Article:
I want to see this outlook change, but I'm not quite sure how to proceed.

What do you think?


Kristin said...

I agree with you completely. Our culture is so ridiculous: young girls are supposed to look older as soon as possible, and older ladies are supposed to look young for as long as possible.
I love seeing older ladies with long, beautiful, gray hair. I much prefer that to ladies who pile on the cosmetics, keep their hair dyed, and shop at stores where teenagers buy their clothes, all in an attempt to look younger. I just really appreciate people who can age gracefully. Now I've started noticing that I have quite a few gray hairs (and I'm not talking about two or three...I'm talking about like twenty). It sort of bothers me because I'm only twenty-two, and I don't think that I should have gray hairs yet. :) But then I remember that I respect people who age gracefully and I start to feel like a hypocrite, so I try not to think about it too much...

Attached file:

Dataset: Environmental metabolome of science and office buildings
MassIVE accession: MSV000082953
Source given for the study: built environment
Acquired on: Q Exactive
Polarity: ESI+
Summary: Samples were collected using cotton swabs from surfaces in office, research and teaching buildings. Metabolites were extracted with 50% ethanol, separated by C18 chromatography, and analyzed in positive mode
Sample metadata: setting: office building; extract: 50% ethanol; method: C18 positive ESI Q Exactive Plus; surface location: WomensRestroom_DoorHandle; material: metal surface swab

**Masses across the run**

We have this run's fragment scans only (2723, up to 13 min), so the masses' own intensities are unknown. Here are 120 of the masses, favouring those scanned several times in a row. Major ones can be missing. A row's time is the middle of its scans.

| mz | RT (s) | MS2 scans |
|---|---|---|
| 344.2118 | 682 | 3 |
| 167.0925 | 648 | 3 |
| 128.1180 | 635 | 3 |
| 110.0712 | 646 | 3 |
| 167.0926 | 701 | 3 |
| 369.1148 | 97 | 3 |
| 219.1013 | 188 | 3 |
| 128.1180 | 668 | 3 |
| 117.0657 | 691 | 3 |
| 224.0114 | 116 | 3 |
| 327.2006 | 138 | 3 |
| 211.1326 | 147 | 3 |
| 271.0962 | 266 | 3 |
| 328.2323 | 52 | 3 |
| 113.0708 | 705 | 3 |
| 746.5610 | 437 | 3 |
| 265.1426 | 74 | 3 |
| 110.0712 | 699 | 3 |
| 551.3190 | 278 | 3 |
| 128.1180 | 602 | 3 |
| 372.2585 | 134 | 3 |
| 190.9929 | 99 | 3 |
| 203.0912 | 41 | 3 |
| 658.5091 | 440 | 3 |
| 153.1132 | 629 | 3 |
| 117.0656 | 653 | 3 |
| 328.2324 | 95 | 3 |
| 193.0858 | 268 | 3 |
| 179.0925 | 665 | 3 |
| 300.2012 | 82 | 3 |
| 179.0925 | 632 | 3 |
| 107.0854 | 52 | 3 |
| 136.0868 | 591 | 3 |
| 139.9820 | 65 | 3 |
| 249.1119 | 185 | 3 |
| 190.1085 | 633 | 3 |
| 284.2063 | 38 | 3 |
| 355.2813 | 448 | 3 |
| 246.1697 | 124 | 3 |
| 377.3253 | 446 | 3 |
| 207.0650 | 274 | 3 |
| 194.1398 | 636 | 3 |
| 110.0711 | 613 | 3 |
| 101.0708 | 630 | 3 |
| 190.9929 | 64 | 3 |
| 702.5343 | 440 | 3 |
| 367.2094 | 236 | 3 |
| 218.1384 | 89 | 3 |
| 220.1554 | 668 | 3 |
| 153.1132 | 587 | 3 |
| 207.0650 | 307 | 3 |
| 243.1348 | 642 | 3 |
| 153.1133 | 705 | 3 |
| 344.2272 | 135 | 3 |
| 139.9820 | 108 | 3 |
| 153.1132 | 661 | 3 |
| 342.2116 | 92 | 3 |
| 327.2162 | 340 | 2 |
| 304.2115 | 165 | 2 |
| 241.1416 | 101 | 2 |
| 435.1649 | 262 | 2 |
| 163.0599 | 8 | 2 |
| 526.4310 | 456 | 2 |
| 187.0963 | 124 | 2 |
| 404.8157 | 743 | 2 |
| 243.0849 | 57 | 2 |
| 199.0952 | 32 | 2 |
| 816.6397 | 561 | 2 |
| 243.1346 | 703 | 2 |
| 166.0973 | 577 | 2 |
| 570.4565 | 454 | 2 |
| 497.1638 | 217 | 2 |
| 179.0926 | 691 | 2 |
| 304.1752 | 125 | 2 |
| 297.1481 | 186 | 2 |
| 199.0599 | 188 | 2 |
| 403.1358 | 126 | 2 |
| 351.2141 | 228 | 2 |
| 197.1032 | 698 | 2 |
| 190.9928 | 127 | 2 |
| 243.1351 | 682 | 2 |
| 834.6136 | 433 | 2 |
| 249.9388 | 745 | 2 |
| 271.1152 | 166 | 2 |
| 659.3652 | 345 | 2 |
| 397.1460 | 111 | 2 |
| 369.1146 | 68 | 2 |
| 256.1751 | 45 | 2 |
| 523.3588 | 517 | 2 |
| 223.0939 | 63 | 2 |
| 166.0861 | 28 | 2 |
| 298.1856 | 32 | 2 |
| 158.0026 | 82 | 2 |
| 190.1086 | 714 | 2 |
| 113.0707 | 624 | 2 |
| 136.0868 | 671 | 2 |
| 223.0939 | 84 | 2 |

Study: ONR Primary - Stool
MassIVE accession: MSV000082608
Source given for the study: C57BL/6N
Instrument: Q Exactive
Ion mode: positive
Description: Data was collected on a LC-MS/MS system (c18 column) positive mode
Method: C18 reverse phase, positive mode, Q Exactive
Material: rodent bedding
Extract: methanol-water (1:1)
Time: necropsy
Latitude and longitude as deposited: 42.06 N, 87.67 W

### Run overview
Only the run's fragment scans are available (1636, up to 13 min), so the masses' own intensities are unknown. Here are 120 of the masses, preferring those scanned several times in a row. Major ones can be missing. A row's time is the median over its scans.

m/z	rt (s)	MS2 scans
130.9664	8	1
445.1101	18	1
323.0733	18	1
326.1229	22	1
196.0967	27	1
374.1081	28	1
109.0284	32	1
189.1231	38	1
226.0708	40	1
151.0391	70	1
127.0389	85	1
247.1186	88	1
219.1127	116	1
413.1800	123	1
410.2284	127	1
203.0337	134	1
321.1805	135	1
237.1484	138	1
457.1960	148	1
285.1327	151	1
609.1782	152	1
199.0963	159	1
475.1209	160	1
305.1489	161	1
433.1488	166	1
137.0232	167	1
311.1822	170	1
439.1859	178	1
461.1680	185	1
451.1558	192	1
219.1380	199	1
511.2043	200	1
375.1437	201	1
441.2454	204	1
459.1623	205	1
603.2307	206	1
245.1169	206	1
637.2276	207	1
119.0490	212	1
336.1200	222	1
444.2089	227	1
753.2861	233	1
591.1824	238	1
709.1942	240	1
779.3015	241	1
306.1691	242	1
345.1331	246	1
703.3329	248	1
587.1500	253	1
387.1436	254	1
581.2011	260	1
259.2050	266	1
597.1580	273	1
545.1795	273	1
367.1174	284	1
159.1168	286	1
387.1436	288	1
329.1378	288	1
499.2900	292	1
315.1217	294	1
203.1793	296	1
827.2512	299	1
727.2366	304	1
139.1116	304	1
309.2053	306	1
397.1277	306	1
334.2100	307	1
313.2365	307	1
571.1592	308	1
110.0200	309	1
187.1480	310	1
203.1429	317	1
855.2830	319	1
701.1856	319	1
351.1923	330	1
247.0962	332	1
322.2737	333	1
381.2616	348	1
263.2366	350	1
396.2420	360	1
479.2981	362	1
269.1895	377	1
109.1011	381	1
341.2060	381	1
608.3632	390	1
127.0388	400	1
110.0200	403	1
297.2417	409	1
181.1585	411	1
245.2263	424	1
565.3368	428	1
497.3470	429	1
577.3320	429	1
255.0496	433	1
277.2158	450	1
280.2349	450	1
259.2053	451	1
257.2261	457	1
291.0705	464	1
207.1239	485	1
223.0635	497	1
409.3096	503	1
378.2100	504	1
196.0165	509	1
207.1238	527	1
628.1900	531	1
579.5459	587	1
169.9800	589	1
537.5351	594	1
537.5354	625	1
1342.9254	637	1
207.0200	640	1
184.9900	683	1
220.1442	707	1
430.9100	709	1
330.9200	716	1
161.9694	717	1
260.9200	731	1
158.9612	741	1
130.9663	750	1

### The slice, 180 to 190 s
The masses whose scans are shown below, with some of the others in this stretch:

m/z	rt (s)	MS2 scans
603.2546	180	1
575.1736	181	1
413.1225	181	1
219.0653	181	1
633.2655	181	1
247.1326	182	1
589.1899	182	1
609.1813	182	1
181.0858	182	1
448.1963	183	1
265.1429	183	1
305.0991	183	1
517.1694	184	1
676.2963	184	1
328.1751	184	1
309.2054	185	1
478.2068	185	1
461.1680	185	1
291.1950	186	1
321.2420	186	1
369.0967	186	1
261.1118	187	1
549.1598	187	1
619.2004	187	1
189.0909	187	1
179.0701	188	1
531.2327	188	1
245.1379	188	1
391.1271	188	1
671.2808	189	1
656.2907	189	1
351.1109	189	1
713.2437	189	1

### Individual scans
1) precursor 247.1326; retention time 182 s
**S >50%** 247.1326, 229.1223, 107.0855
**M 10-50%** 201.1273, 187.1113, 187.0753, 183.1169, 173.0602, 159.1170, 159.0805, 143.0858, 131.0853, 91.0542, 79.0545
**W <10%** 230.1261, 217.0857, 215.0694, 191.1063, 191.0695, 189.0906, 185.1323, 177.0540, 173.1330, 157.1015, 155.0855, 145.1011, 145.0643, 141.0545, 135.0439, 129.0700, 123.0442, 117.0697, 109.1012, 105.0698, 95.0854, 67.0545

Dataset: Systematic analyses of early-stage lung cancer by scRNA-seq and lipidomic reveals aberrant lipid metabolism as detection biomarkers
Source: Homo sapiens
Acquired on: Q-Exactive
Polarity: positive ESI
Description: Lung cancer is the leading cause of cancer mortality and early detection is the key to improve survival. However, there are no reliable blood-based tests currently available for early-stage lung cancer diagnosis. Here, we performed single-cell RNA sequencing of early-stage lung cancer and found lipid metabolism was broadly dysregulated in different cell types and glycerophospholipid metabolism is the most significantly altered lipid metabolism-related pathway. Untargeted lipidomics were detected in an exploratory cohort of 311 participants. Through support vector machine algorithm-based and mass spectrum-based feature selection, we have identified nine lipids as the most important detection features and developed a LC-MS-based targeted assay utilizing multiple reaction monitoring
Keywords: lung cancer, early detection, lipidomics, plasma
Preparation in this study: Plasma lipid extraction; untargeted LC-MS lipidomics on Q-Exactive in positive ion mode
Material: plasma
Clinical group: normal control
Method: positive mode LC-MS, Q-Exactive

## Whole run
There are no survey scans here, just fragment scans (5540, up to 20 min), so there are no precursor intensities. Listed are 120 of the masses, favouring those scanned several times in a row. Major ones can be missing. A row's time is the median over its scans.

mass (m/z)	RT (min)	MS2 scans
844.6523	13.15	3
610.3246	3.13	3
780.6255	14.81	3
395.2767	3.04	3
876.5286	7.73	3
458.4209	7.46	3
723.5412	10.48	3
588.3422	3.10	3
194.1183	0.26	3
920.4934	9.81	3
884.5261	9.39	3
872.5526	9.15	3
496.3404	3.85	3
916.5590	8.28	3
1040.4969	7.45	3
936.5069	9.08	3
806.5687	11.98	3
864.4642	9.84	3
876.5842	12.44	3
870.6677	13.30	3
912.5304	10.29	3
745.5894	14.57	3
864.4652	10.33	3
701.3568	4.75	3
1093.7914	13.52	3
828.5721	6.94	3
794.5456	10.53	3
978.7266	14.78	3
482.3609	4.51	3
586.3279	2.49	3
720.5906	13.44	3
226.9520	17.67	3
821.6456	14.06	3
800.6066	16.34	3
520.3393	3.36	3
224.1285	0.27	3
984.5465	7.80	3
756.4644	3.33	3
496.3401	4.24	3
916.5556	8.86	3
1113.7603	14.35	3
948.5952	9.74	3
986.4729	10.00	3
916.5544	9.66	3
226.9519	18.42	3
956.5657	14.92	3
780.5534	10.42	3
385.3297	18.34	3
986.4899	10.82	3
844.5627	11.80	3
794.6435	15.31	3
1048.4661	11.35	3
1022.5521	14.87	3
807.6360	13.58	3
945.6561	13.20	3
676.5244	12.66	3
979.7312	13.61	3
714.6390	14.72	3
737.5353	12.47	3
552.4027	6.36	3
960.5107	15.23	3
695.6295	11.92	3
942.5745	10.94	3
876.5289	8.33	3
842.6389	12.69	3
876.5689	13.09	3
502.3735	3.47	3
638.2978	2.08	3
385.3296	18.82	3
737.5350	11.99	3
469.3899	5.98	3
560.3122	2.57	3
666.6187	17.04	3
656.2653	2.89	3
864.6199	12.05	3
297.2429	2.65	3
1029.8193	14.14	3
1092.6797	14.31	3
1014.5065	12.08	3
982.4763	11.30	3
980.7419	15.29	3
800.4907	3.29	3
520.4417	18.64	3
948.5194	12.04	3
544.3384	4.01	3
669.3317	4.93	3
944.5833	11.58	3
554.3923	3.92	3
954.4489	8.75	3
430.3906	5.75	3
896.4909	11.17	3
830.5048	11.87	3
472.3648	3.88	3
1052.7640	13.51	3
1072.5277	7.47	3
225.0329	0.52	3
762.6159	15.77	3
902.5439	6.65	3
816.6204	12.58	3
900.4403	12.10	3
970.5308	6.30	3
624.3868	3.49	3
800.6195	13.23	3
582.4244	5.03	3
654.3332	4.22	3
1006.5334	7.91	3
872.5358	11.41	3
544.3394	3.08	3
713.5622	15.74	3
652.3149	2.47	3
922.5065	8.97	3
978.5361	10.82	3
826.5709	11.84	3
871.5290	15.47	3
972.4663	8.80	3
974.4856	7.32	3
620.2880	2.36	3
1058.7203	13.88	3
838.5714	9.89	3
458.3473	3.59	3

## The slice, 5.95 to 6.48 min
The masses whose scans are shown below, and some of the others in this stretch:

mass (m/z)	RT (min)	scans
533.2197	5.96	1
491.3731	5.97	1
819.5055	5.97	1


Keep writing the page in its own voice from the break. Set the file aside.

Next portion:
{Although 22 is still too young for gray hair. I don't think it would bother me as much if I was about 30. :) And I don't appreciate it when my mom reminds me that my grandpa went prematurely gray!}

Tori Bragg said...

LOVE this post. Our society is full of unattainable expectations, especially for women, and it's all based on appearance, which is something we can't always change. I know I've been hit hard with some of the lies, and believing them has caused a huge amount of pain in my life. But the older I get, the more I recognize them and am able to cast them off. I know we can't change society in a day, but we do have a certain level of influence, and helping just one or two people to see their beauty no matter what society tells them can make a big difference. I've started trying to encourage my friends by telling them how beautiful they are, especially when they complain about their own looks, and I'm also encouraging a movement in an art group I'm a part of that celebrates beauty in all shapes and sizes. Hopefully I'll have more about that on my blog sometime in the next month or so.